“They don’t understand that they prioritize things incorrectly and how annoying all of their rules are.”
“I can empathize with you and how difficult it is to be around those with OCPD.”
“What I’m saying is that they never get better, they only get worse.”
“I love this person but it’s like being in an alternate reality in which I have to constantly tread through minefields.” So…those are different. Look, we’ve peered at this from many different angles, but there are many more to consider. First, we’re getting the most extreme viewpoints on this subject as these comments have been made by those that were passionate enough to take to the internet and voice their opinion. Also, in all of these forums you will find a tremendous amount of speculation. Many of the people being referred to could have a completely different disorder than the one that’s being assumed in these cases. Maybe the people speaking have issues themselves. There isn’t a right or wrong answer to today’s question. It’s going to vary depending on how you’ve experienced OCPD, whether it’s you that has it or someone you know. If you’re married to someone with OCPD you’re going to have a lot more patience than someone that employs someone with OCPD for instance. Or maybe in the long run, you won’t.
It’s 2017, right? Everyone has a disorder (exaggeration for emphasis). So what allows us to move past the disorder and to develop relationships, partnerships and friendships? It’s our individuality. Yes, we all have much in common within the world of OCPD, but we are all as equally different. Someone with OCPD can be loving, caring, affectionate, smart, clever, witty, funny, warm, loyal, responsible, hard working and honest. We can be musical, artistic, political, athletic & visionary. It’s possible we have a lot to offer just as we may have a lot that you have to tolerate.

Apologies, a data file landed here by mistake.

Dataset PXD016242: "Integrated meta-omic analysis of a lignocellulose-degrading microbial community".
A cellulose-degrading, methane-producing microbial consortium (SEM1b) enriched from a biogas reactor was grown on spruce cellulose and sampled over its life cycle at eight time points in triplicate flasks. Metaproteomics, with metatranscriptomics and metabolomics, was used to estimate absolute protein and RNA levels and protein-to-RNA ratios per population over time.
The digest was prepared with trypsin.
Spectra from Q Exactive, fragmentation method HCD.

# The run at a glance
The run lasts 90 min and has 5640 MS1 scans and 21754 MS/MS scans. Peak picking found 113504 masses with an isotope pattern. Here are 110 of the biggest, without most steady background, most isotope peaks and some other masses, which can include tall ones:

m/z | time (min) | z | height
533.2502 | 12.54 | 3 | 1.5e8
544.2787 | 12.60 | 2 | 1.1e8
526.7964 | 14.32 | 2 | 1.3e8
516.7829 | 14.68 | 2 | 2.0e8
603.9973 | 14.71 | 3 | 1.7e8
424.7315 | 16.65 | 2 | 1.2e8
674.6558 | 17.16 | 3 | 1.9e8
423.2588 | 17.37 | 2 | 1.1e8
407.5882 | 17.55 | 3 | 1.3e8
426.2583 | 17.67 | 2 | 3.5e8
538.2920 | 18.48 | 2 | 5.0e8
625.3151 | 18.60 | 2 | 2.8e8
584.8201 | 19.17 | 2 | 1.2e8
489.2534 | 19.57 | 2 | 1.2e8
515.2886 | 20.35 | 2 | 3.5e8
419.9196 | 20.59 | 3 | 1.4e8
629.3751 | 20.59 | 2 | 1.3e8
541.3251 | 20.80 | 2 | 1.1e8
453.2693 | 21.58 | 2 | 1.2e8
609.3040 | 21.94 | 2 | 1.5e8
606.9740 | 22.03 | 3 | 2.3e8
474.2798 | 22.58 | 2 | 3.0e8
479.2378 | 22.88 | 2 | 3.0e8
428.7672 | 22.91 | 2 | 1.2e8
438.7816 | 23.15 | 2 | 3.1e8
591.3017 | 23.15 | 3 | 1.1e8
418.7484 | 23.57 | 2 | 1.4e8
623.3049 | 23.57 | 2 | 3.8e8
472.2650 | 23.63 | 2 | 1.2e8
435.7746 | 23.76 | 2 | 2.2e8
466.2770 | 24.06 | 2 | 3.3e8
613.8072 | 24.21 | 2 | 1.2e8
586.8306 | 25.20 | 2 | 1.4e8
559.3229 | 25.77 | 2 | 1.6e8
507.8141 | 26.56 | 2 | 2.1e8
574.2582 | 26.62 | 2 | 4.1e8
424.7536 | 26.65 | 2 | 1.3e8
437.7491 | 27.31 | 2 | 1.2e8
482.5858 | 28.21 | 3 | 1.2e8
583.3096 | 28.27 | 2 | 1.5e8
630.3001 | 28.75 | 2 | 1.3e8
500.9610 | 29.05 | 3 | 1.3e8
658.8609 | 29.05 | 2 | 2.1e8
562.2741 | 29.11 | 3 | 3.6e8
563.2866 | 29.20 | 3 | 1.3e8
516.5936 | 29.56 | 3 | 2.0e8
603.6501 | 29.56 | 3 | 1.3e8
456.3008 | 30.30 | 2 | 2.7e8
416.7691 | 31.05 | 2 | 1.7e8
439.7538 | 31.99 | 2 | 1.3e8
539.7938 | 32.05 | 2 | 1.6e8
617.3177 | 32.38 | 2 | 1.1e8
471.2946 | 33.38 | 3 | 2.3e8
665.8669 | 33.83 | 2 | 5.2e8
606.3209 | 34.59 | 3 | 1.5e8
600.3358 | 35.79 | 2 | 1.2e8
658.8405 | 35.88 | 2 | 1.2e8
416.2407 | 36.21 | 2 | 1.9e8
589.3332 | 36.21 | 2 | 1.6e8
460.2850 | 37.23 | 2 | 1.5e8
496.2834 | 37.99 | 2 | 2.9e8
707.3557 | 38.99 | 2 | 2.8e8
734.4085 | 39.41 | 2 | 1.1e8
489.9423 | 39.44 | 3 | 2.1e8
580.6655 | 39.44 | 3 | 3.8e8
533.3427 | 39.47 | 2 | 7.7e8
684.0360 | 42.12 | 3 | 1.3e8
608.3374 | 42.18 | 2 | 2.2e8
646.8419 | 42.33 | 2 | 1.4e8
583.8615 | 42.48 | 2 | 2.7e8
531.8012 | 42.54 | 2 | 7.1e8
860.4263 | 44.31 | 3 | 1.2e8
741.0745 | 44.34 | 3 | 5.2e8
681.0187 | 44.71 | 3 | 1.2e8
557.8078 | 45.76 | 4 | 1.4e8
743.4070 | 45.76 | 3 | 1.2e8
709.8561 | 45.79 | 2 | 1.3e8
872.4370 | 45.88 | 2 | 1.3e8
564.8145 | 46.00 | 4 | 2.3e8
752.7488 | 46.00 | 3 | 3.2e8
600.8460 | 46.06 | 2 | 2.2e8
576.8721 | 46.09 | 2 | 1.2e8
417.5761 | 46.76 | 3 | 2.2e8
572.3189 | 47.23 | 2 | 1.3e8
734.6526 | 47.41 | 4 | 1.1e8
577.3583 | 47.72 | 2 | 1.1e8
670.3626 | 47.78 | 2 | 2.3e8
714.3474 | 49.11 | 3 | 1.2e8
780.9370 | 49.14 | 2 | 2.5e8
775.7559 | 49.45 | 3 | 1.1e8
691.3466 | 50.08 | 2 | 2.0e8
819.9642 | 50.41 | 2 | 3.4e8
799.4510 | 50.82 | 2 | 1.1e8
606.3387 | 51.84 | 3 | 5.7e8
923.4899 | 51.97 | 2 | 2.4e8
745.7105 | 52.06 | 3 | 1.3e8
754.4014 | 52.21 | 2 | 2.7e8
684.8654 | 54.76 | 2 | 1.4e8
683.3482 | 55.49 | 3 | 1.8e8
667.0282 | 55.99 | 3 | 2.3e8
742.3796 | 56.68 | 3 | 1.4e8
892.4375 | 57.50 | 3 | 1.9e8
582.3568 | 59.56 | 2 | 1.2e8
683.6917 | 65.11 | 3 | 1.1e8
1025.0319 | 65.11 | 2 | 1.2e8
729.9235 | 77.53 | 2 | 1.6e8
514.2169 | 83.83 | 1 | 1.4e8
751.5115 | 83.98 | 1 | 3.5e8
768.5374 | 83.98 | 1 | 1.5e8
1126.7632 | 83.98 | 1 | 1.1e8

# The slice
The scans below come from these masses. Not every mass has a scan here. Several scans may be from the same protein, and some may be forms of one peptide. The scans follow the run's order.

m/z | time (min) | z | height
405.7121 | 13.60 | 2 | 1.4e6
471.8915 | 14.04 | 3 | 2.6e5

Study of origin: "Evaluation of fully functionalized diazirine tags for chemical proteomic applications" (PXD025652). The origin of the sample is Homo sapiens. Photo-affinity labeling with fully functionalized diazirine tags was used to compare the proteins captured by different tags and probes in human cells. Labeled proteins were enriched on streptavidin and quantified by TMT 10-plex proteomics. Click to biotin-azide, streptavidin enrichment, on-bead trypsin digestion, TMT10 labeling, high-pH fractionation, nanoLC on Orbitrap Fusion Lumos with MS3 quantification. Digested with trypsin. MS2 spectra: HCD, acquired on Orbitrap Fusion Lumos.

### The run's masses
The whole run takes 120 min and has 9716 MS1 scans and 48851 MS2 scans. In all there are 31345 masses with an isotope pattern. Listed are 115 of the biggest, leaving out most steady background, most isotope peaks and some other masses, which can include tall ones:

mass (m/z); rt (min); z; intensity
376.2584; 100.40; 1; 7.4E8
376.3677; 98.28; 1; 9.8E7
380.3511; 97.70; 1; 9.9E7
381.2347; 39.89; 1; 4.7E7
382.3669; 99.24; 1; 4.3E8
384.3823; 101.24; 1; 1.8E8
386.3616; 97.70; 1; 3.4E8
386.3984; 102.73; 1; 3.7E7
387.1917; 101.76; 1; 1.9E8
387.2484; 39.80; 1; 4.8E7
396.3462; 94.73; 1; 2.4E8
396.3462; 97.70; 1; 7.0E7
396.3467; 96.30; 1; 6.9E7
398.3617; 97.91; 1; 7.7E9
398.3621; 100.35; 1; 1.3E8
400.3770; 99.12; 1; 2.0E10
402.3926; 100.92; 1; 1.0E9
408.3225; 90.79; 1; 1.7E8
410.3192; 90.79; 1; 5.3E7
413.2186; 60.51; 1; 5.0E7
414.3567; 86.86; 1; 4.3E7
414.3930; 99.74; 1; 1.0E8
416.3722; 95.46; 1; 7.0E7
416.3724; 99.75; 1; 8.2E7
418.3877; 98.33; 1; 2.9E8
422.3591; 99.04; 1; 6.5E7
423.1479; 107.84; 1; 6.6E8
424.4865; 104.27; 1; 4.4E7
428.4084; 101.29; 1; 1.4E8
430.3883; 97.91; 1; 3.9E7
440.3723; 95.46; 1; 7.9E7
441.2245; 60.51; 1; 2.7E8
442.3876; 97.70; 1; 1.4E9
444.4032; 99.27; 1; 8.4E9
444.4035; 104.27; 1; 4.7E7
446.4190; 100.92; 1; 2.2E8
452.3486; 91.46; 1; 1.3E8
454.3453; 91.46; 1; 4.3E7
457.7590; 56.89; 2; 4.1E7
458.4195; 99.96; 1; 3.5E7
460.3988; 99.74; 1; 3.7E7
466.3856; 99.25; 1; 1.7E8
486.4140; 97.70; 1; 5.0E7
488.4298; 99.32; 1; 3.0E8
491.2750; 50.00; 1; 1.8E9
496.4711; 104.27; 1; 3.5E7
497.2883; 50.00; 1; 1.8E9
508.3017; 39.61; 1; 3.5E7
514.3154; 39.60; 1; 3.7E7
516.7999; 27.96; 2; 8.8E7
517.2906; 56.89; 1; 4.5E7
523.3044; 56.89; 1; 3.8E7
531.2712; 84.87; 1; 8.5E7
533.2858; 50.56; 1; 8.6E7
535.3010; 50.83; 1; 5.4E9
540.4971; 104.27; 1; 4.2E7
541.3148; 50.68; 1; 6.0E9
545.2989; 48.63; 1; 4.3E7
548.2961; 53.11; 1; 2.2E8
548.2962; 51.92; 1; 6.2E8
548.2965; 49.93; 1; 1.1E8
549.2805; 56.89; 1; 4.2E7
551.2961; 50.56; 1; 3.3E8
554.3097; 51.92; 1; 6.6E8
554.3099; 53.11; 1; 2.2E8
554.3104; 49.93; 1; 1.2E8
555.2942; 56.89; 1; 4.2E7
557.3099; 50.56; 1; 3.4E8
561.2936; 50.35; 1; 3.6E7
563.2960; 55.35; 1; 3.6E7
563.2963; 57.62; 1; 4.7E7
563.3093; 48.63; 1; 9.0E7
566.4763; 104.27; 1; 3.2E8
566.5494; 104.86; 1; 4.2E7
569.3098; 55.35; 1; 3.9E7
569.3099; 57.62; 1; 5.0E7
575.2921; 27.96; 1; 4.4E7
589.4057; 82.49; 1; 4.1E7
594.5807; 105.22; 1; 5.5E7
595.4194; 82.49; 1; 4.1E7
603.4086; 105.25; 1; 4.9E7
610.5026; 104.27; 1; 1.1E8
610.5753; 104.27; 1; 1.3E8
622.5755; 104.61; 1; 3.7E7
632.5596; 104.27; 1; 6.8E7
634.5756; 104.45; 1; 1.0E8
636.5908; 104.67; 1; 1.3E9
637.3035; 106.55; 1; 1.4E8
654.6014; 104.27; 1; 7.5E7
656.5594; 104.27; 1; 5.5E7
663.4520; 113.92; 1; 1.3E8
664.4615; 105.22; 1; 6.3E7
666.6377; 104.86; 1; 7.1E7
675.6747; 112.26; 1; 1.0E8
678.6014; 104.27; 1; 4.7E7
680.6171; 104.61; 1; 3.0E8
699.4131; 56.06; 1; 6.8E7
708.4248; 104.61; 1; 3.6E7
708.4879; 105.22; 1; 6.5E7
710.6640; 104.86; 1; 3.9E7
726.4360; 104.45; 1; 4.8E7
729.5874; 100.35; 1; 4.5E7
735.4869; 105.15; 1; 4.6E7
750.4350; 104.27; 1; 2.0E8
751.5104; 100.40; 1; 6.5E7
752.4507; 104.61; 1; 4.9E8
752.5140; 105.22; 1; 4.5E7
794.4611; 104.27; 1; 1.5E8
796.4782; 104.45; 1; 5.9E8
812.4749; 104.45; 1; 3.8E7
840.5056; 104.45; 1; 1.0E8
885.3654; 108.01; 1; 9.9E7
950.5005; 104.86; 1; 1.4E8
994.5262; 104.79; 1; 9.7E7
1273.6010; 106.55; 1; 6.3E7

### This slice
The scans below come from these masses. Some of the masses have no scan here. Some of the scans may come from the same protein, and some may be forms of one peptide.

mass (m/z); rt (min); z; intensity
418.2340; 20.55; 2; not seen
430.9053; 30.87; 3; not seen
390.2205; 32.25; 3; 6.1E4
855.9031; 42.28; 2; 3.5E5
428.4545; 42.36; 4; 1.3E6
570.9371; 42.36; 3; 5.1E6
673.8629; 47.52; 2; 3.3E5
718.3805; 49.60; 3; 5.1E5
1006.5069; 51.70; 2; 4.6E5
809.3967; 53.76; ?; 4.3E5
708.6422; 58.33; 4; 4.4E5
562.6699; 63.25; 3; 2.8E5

Which brings me to me. What do I think of those with OCPD? In a word, challenging. Aside from a few family members I suspect of suffering from OCPD, this past year is the first year I’ve chosen to heavily interact with those with the disorder. I think biting my tongue on many occasions is the name of the game. However, for all of the frustrating conversations I’ve had, I’ve managed to still build friendships. I may not agree with a lot of the viewpoints and actions of those that I talk to, but guess what, they’re still good people and they still mean well. That’s part of my journey anyway. To be able to see things from others perspectives, to empathize. Hopefully none of this has been preachy and hopefully it’s been a little eye opening.